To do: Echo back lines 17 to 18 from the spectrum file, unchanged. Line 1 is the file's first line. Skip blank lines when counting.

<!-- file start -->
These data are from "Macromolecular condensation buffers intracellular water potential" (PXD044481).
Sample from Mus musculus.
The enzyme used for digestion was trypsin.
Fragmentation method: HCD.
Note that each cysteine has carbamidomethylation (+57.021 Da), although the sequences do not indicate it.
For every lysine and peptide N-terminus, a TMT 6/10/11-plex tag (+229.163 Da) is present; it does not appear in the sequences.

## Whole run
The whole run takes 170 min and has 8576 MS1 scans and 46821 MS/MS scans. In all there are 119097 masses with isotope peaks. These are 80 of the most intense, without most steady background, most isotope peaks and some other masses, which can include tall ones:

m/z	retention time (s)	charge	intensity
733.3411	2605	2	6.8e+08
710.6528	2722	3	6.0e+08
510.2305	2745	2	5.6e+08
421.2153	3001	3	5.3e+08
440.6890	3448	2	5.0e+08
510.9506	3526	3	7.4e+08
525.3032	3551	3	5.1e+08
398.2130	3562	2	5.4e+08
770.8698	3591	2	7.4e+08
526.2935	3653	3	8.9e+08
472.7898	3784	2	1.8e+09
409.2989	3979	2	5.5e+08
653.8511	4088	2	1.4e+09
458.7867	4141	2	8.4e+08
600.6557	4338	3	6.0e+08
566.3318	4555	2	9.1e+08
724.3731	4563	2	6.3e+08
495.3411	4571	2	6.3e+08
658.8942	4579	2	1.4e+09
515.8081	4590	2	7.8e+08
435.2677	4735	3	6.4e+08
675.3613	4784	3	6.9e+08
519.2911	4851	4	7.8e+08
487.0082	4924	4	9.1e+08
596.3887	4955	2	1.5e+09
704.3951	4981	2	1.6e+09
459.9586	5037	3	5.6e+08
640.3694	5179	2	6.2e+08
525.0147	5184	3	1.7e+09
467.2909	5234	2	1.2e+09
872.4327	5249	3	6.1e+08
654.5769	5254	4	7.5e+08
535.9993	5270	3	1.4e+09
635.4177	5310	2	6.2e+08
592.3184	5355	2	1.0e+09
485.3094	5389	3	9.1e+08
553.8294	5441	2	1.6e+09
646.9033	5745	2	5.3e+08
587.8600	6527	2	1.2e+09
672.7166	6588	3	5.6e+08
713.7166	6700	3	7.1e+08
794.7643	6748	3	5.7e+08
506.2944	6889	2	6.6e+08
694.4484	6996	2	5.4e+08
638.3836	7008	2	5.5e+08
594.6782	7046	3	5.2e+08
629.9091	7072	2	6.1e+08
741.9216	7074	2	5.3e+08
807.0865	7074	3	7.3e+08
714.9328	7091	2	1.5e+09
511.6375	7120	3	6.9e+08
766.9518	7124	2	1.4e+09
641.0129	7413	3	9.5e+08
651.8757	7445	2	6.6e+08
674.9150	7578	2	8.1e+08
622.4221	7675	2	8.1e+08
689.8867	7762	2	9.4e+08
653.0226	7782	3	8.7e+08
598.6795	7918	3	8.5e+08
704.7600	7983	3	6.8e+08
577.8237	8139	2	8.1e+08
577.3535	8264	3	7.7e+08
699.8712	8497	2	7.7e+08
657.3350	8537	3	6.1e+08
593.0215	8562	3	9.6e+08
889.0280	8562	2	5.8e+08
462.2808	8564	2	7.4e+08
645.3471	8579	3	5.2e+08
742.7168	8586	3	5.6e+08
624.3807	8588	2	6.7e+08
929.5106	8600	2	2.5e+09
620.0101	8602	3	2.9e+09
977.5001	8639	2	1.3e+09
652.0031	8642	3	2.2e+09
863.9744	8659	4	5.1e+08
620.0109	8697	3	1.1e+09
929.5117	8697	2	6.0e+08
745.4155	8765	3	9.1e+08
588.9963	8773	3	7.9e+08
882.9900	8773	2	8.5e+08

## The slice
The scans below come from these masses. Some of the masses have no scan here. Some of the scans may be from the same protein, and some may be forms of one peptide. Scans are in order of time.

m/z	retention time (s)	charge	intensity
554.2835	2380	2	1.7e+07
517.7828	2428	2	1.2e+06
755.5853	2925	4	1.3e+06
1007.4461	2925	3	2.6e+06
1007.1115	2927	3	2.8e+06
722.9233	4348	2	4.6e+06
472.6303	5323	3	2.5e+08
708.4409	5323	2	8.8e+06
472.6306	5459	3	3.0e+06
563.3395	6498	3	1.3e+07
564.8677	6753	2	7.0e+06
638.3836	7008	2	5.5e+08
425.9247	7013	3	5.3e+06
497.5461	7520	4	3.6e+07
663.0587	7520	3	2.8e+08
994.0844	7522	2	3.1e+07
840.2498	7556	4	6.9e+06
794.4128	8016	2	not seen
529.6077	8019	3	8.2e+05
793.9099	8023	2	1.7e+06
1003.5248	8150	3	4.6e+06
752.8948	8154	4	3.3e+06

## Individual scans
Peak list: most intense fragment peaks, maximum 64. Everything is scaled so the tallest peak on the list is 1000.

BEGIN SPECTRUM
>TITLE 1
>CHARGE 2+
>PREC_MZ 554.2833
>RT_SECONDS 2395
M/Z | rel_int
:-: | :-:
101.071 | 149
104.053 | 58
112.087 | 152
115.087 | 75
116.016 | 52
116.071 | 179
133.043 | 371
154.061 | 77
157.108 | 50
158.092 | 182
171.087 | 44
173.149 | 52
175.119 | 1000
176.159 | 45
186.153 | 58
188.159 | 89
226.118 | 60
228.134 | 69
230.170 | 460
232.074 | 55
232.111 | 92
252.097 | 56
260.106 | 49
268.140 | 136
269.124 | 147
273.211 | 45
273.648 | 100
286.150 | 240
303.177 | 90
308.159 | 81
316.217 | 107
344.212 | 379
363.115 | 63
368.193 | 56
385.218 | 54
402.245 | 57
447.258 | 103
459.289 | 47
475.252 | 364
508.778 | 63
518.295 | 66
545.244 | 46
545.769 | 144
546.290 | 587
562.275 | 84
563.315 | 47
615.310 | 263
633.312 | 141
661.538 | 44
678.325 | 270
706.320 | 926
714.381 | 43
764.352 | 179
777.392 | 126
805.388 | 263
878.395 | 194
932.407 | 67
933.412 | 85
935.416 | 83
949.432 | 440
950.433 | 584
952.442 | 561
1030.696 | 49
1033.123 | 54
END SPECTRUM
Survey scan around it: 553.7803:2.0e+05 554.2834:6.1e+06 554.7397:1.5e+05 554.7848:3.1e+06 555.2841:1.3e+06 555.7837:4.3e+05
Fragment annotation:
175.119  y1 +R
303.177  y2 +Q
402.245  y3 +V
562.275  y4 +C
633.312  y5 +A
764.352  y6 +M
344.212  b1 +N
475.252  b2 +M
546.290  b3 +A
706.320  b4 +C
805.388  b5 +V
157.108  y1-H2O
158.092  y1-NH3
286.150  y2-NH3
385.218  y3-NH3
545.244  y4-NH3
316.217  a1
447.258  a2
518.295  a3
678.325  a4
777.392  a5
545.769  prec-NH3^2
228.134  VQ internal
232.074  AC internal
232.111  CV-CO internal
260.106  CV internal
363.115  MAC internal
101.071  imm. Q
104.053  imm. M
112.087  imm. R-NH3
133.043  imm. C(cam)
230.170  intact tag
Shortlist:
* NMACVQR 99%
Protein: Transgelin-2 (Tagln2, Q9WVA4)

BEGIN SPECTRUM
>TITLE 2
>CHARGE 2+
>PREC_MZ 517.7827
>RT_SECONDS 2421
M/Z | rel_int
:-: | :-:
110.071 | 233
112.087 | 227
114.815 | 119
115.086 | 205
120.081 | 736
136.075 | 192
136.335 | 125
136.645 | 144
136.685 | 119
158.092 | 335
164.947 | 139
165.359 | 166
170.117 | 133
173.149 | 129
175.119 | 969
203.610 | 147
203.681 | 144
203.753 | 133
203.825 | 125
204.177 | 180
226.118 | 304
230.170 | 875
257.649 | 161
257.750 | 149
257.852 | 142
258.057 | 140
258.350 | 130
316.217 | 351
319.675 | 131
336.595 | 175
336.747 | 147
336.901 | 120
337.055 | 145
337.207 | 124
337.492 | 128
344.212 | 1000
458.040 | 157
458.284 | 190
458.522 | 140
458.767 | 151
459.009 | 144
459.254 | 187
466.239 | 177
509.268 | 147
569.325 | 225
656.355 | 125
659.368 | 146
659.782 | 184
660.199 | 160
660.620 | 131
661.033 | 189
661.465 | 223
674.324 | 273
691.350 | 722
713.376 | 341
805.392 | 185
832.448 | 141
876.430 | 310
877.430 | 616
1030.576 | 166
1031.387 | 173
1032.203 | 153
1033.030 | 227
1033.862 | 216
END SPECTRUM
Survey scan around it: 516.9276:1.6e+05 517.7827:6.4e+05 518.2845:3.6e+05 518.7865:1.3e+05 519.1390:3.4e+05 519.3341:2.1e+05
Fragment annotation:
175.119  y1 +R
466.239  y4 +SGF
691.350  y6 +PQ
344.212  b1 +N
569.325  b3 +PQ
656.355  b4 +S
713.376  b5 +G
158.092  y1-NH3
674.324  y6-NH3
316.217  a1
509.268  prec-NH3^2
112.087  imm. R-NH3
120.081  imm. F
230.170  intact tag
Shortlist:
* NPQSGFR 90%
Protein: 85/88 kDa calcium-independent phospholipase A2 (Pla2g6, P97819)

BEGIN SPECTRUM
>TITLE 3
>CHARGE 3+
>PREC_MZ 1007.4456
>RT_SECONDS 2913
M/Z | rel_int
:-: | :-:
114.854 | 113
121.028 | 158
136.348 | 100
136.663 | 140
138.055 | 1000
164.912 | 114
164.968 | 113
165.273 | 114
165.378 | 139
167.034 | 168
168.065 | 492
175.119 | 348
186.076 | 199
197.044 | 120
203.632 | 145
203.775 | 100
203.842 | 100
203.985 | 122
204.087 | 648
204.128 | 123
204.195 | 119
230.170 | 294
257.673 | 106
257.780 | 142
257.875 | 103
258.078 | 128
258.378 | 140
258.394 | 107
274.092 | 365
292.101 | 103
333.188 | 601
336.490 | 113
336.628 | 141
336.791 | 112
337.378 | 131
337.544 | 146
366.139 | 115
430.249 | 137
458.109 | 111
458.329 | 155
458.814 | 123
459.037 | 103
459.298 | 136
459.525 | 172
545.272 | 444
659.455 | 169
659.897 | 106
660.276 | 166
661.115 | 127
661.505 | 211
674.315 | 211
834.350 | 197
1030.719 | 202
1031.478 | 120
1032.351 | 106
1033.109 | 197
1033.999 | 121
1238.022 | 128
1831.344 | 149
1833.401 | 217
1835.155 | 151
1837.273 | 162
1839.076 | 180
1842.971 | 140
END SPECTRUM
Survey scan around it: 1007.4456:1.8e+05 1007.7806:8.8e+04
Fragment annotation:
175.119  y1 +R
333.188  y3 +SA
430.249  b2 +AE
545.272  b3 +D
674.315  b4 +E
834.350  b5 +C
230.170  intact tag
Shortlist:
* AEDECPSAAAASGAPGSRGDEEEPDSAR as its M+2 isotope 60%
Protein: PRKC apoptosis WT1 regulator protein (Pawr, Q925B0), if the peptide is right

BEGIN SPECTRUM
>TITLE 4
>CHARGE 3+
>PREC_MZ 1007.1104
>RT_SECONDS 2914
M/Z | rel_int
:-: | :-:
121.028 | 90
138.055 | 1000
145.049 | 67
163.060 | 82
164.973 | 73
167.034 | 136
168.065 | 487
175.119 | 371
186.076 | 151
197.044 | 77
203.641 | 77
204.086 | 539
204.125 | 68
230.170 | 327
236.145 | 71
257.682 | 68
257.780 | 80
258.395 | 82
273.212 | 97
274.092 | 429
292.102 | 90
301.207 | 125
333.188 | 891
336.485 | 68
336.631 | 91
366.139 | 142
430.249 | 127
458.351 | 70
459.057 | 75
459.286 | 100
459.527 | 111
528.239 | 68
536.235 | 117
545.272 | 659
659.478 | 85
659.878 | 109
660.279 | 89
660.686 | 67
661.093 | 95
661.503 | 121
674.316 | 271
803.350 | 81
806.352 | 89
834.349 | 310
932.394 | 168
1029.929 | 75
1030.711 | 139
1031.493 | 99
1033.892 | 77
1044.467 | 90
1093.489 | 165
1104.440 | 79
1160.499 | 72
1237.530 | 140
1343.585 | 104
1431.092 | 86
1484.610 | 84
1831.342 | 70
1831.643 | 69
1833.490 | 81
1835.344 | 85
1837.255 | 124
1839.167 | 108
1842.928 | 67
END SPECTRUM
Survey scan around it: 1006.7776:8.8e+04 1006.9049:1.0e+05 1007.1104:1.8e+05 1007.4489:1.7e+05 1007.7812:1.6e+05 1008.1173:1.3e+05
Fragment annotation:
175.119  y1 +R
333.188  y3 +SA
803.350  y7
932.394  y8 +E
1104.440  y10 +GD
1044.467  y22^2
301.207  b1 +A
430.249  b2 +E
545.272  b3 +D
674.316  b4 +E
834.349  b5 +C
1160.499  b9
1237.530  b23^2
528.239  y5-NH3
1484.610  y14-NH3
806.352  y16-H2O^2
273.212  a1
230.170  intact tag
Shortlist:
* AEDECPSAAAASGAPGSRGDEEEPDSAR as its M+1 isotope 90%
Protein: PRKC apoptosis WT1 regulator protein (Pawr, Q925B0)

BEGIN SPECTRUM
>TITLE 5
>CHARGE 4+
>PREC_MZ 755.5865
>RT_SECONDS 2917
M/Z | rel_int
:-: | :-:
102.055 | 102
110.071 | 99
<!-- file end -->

398.2130	3562	2	5.4e+08
770.8698	3591	2	7.4e+08